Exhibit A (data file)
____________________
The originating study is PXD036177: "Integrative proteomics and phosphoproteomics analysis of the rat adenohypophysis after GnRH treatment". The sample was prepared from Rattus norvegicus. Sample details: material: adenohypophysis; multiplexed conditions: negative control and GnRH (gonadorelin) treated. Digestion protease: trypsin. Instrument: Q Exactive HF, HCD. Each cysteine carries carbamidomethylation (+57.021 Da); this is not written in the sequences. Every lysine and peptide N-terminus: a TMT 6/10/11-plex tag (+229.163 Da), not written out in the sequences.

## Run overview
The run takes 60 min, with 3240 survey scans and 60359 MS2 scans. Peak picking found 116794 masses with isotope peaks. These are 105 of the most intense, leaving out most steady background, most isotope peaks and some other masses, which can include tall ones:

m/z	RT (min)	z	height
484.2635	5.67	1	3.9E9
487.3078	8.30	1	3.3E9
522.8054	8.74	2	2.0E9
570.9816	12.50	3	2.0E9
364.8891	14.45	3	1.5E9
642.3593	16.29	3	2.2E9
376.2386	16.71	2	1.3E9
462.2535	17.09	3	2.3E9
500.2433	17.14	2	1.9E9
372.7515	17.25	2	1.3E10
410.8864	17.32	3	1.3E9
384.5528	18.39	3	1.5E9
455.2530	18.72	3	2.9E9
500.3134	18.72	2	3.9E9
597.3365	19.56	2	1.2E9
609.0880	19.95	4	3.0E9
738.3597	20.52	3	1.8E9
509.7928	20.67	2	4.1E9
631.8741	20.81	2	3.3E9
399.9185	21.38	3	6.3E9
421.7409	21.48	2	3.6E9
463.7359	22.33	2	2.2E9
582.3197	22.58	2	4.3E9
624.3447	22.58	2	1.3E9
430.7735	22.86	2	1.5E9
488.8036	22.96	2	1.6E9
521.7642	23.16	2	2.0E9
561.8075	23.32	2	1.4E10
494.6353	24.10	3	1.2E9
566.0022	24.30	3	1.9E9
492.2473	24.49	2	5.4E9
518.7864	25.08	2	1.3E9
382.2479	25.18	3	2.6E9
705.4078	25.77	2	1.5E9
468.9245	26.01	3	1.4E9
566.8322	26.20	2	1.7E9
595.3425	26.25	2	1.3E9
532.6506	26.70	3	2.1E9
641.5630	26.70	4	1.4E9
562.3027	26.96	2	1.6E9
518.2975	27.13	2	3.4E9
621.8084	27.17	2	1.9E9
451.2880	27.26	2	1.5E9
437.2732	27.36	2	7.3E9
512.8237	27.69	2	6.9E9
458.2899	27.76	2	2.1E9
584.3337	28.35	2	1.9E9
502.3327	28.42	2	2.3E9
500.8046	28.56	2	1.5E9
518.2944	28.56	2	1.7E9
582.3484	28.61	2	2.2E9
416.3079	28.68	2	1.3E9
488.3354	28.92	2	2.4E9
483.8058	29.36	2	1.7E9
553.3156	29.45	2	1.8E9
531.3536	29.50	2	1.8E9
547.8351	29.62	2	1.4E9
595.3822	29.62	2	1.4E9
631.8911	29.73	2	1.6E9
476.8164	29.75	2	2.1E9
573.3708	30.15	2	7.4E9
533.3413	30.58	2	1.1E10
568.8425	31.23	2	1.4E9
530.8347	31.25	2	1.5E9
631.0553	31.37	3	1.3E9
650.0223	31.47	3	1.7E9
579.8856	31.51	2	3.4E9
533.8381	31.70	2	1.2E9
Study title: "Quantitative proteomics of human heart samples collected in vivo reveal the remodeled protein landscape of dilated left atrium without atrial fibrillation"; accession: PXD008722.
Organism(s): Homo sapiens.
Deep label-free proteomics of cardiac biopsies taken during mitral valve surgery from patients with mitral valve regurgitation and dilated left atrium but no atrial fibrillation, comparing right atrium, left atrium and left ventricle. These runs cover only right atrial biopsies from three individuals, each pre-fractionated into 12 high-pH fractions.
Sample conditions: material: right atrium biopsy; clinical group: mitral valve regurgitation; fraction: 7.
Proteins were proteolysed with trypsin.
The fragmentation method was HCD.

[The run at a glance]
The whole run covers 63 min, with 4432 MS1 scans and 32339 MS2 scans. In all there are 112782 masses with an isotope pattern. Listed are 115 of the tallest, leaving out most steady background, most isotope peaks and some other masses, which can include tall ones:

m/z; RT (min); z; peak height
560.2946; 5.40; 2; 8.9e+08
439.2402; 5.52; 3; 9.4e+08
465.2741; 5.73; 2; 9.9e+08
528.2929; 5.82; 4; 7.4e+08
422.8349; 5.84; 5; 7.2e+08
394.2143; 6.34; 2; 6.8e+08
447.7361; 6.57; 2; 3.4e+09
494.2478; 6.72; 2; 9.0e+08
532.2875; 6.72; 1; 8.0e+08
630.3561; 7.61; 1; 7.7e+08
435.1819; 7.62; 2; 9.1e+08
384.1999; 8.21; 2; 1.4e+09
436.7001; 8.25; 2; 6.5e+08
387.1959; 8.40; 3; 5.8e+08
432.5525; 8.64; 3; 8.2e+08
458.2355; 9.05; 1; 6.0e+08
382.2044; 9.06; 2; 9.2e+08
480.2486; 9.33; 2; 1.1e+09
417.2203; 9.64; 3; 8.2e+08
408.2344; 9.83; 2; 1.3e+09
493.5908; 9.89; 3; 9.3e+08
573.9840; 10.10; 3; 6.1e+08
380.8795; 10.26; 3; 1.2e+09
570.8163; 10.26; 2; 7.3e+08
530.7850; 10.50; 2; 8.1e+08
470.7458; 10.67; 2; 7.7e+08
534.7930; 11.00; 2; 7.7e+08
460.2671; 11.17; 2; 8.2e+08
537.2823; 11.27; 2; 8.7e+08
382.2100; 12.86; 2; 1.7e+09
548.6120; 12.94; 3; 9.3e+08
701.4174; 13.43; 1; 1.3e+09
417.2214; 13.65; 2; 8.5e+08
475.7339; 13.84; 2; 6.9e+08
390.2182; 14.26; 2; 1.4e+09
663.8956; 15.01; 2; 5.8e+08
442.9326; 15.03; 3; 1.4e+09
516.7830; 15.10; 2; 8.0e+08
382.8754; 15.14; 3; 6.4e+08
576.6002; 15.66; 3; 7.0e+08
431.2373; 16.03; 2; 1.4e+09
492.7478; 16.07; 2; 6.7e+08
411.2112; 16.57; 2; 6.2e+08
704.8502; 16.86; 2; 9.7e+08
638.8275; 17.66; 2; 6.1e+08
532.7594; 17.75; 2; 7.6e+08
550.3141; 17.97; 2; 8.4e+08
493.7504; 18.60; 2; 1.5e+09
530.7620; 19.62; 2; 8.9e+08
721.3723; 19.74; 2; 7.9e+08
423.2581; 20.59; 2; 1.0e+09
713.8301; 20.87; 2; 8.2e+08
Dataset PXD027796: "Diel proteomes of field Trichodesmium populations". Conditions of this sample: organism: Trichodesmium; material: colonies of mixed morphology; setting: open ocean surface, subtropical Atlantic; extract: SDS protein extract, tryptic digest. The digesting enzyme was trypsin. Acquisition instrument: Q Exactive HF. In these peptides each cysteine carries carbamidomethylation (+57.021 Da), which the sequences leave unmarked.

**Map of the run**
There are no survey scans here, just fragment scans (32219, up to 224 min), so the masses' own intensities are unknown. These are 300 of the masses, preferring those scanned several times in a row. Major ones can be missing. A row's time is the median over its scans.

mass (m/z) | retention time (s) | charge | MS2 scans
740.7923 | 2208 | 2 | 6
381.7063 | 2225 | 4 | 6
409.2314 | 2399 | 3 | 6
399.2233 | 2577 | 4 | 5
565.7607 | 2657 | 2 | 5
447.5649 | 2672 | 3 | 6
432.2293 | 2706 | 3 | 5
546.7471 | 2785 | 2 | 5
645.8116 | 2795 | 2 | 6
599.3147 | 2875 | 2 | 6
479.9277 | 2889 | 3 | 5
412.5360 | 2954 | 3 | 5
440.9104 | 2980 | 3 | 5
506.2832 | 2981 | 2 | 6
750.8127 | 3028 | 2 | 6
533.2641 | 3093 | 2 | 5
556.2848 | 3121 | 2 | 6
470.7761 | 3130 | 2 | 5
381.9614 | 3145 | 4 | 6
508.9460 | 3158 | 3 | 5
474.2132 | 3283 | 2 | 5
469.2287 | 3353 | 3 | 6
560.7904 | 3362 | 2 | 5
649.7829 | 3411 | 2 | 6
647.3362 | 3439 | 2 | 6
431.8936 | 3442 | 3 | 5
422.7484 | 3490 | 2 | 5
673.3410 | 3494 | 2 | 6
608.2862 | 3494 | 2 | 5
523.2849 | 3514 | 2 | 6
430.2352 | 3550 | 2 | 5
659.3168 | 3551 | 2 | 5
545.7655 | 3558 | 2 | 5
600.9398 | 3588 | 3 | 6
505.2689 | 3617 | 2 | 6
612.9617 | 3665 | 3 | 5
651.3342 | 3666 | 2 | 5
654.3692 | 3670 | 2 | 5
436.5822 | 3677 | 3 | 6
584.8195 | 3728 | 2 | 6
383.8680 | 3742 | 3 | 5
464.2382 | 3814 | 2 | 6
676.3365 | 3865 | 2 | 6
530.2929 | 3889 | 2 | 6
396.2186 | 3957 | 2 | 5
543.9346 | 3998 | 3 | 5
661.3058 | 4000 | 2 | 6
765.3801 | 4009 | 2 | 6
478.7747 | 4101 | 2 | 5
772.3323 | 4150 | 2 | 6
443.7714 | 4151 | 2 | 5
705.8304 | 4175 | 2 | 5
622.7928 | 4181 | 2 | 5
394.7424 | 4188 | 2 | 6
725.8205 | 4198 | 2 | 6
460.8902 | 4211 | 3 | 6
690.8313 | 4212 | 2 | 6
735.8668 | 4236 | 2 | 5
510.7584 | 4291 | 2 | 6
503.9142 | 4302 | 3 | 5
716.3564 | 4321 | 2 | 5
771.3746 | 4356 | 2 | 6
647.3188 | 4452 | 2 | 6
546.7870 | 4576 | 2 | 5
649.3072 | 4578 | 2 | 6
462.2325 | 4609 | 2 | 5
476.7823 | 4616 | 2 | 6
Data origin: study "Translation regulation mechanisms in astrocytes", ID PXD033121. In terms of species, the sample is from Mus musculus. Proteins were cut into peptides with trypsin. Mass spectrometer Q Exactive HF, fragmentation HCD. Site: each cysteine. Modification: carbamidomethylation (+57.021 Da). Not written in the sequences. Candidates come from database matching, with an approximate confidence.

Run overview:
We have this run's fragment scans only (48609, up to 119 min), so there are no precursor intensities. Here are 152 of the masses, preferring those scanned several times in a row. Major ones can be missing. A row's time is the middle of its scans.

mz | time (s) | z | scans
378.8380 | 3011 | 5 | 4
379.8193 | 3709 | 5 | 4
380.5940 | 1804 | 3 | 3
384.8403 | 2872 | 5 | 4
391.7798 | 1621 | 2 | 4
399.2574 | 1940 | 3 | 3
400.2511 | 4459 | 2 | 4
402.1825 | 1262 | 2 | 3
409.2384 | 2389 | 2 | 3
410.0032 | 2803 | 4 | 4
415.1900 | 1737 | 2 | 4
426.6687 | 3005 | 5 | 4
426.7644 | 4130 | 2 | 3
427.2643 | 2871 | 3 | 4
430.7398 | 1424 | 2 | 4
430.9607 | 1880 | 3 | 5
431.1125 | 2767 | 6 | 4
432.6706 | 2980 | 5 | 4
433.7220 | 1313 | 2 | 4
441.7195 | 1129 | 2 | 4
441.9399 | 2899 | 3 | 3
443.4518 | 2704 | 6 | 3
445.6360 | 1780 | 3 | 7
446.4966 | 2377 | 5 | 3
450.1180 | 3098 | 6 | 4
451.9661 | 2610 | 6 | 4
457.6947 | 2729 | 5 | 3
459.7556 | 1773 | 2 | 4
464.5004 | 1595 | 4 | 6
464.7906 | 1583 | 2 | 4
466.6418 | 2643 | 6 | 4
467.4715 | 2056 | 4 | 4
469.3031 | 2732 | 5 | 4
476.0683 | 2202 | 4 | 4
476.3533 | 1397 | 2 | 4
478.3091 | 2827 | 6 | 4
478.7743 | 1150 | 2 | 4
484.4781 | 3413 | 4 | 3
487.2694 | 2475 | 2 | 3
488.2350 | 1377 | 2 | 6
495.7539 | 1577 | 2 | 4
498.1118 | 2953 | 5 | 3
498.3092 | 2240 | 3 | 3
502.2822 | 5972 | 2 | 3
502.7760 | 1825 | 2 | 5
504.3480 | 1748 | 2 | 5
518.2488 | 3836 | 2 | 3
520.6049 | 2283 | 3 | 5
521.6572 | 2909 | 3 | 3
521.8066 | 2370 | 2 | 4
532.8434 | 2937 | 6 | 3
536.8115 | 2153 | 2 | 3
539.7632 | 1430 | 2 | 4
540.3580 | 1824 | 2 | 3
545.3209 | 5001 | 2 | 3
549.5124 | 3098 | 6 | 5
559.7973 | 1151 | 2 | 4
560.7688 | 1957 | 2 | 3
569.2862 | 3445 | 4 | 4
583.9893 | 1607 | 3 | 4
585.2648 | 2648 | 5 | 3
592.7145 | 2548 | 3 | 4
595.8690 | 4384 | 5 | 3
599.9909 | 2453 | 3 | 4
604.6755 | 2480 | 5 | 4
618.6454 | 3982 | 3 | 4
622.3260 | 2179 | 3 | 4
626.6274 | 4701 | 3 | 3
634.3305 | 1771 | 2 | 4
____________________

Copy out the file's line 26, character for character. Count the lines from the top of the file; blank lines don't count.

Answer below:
463.7359	22.33	2	2.2E9